Click here to go to a list of shortcuts, including selection shortcuts. For the most part, I don't use selection shortcuts but that doesn't mean that you won't find them helpful. 

Thursday, October 10, 2013

Got a Blank Line in your Electronic TOC?

I recently had someone contact me because she had a blank line in an electronic table of contents (TOC). She was deleting the line from the TOC but couldn't understand what was causing it.

This problem is exactly the same type of problem as described for a graphic turning up in a TOC. That is, the user accidentally applied a Heading 1, 2, or 3 style to a blank line. This event can happen frequently when you are trying to add a page break for a new section.

Fixing the Problem
  1. Click the blank line in the TOC. Your cursor will move to the location of the blank line because each entry in an electronic TOC is an internal link for the document. 
  2. Look to see what style was applied to the empty line. If it was a Heading 1, 2, or 3, this line is the source of your problem. 
  3. Apply another style to the empty line...anything other than a Heading 1, 2, or 3 style.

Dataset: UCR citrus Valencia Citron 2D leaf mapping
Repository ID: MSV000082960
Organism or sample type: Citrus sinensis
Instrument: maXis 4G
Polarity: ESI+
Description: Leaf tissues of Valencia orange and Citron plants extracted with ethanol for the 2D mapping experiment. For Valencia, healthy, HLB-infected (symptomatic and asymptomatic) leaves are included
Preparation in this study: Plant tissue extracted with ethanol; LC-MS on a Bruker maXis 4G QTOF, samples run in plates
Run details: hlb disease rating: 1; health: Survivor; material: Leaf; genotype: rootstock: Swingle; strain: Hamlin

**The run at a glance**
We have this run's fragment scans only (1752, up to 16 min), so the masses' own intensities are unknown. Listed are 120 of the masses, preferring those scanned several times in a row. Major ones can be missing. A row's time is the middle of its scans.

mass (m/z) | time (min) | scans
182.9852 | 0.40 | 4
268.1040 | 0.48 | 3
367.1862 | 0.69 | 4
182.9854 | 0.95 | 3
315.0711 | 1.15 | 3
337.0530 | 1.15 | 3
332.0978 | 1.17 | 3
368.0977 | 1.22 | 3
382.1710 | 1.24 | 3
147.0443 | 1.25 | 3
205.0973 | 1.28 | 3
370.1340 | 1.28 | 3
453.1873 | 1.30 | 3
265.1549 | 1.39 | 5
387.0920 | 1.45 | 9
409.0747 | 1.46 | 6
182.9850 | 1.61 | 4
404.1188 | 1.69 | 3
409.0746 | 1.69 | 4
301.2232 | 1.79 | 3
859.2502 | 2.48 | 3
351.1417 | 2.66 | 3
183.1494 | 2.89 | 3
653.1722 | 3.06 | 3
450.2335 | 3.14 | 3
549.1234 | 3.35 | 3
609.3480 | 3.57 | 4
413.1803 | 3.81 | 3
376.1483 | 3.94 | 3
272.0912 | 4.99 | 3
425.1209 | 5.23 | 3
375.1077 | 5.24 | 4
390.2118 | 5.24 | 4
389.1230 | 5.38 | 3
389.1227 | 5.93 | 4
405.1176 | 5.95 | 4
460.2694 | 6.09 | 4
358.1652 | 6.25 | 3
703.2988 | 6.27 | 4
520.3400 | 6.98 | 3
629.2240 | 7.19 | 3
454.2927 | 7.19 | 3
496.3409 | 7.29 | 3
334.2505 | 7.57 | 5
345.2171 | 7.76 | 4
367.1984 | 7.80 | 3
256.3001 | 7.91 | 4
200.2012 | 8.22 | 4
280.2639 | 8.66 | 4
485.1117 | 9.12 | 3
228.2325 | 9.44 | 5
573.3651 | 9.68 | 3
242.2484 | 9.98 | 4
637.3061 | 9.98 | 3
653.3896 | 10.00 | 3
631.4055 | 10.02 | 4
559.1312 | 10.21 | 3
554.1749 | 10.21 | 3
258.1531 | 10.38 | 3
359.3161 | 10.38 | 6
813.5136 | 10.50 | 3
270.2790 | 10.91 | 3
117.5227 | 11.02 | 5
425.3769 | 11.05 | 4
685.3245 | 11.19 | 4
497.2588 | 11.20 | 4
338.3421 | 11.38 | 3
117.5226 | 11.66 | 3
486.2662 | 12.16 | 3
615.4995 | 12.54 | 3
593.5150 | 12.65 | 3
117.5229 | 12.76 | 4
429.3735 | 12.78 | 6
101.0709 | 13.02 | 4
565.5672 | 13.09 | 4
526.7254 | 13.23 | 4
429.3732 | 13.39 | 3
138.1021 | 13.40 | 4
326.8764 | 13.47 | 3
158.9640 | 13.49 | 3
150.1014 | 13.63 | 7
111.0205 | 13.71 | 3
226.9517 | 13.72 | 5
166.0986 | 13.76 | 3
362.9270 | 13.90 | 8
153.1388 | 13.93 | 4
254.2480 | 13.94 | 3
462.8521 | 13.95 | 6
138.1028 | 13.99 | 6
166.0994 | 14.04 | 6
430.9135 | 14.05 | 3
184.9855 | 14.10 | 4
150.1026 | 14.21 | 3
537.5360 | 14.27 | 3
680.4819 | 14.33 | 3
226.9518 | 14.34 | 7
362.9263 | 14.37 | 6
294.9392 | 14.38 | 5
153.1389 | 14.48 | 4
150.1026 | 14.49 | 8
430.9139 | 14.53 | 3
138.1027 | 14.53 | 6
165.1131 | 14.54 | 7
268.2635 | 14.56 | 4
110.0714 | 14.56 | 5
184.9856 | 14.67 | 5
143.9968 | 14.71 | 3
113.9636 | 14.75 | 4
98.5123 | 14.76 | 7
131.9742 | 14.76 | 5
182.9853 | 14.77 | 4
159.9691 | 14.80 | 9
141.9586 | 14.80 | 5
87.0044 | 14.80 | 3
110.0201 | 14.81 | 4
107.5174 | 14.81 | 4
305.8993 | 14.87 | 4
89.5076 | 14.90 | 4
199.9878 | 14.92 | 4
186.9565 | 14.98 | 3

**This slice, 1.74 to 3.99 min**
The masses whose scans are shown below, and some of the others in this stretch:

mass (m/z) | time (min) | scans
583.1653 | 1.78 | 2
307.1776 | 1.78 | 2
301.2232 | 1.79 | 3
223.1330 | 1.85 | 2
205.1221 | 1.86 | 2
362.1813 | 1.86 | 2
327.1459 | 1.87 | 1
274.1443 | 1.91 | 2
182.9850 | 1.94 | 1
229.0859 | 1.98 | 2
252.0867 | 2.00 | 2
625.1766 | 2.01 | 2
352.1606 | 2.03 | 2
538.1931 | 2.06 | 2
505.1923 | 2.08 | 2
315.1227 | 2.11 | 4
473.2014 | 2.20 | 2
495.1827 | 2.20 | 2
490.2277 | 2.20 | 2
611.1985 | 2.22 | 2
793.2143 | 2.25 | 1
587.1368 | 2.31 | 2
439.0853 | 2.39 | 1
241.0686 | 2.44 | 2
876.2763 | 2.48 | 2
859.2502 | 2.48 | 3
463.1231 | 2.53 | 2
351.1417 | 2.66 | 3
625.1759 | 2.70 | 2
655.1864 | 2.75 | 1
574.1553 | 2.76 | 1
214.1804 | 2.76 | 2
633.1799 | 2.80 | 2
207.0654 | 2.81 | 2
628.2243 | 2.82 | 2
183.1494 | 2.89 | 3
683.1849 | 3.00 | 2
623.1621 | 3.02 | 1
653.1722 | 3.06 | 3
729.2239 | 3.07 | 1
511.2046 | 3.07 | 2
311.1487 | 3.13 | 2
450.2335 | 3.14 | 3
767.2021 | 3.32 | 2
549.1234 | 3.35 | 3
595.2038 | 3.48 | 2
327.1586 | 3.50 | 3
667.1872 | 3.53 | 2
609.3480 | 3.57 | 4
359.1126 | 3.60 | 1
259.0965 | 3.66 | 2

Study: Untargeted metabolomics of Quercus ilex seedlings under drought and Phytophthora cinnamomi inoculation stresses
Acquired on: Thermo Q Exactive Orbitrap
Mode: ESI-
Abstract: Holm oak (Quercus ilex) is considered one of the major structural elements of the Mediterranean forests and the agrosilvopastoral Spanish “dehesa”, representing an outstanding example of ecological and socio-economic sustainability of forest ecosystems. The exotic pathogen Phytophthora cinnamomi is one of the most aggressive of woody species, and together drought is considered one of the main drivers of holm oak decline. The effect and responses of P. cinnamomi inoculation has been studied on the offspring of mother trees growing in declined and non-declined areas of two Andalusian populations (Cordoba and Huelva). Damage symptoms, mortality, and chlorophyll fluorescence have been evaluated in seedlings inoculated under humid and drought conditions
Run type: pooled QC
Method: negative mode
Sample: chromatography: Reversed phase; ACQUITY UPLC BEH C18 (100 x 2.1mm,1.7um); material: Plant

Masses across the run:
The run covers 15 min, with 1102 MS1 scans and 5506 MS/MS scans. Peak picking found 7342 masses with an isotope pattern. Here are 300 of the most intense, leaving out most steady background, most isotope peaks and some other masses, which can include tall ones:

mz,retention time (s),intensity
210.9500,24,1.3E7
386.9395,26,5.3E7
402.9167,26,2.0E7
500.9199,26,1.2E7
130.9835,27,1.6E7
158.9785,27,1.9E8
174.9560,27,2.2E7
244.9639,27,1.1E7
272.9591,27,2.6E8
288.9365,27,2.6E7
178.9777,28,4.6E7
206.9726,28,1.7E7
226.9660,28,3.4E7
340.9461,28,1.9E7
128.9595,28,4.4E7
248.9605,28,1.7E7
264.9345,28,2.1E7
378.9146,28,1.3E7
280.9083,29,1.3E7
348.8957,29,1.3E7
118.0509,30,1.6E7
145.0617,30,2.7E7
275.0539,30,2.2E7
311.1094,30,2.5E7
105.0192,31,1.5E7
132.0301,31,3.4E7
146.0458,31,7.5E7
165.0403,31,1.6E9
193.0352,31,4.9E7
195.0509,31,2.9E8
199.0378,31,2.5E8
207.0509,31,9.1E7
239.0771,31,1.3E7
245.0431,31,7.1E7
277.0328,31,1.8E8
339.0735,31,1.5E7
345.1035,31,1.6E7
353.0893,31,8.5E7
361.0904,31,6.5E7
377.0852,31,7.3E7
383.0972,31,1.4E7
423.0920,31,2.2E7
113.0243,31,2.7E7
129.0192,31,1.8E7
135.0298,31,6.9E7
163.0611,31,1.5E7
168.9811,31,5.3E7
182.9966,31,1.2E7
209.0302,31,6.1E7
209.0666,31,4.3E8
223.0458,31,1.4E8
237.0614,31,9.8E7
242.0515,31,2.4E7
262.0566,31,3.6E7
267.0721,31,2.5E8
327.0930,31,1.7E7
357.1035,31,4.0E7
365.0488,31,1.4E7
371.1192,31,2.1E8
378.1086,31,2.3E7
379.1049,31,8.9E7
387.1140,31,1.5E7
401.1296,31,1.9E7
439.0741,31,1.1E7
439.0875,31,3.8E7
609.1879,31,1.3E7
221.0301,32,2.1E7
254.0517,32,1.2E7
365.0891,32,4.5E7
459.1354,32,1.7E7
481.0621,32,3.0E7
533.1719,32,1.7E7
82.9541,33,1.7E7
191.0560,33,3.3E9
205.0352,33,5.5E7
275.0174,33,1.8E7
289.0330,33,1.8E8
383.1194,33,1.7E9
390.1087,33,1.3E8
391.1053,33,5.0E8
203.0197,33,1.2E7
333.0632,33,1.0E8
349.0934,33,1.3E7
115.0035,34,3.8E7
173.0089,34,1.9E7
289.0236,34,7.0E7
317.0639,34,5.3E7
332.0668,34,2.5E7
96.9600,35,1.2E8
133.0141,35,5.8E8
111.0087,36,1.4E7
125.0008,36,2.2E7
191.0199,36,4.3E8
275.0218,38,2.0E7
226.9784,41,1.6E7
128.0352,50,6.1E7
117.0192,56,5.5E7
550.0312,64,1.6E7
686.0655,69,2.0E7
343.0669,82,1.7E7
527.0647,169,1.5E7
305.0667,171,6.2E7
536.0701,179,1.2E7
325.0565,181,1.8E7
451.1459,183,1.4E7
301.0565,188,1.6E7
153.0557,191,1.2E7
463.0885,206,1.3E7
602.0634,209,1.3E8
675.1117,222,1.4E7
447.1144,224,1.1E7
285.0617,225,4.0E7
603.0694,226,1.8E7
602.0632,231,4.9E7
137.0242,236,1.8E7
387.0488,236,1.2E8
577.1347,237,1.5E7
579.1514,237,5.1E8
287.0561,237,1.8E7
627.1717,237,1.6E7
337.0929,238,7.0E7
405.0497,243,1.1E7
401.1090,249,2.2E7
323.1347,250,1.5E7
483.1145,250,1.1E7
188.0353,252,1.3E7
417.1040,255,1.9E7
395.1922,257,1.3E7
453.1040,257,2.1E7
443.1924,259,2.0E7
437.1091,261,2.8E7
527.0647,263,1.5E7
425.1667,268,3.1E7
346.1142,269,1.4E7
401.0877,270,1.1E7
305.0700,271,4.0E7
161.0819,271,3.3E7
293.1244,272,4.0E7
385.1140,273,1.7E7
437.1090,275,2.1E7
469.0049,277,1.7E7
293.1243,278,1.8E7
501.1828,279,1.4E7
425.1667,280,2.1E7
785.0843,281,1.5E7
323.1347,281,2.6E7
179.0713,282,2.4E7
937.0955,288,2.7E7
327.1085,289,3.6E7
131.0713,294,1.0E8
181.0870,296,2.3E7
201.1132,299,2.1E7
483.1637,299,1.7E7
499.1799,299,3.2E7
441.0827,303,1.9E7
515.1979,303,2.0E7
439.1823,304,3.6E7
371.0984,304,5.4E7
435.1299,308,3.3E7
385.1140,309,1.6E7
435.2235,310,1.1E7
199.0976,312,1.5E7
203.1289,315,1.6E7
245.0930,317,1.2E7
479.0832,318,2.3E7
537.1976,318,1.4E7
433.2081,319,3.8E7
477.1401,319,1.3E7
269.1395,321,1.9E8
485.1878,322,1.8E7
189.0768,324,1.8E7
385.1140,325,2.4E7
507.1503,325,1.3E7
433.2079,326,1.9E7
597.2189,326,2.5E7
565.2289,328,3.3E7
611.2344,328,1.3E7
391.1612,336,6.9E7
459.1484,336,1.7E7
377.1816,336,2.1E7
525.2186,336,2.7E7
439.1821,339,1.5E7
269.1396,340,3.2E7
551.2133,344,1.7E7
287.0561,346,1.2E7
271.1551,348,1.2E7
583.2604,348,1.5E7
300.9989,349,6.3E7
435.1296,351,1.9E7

4. Check the next line, which is most likely a title line you need to be a Heading 1, 2, or 3 style and might not still be a Heading 1, 2, or 3 style anymore. If the style shifted, you'll need to reapply the heading style. You might need fuss with the paragraph returns to get the styles properly applied. You are again looking at the super secret hidden codes.  

Sunday, August 11, 2013

Got a Graphic in Your Electronic TOC?

Every once in awhile, I have a graphic turn up as part of my electronic table of contents in a Word document. The cause? The cure? It's easy but not necessarily intuitive.

Graphics are usually on a line of their own with their own style tag applied. You can confirm that this is true by clicking the Show/Hide button to see hidden codes. See Hidden Word Codes for more information.





The diagnosis: Look for a hard return (a paragraph icon like the button above) after the graphic. Click after the graphic and check to see if a Heading style was selected for the graphic.

If you don't see the hard return icon:

  • It might be that there's just a space after the graphic. Click after the graphic and press the Enter key. 
  • It might be that the graphic is on a line with a line break (Shift + Enter). Click after the graphic and press the Enter key.

The cure: Apply a non-heading style to the graphic and update your table of contents.

See Electronic Table of Contents and Styles for more information.

An Introduction that Tugs at Your Reader’s Heart

When I begin to write about a person’s life, I try to walk beside that person in real time. I try to tell their story as if I were standing beside that person, living it with the person at the moment, and hopefully, tugging at my reader’s heart. For the most part that means I’m writing in present tense.

Choosing present tense isn’t intuitive for anyone writing about family history. Writers automatically write in the past tense. When you use past tense, you limit your use of livelier action verbs that create a livelier picture for your reader.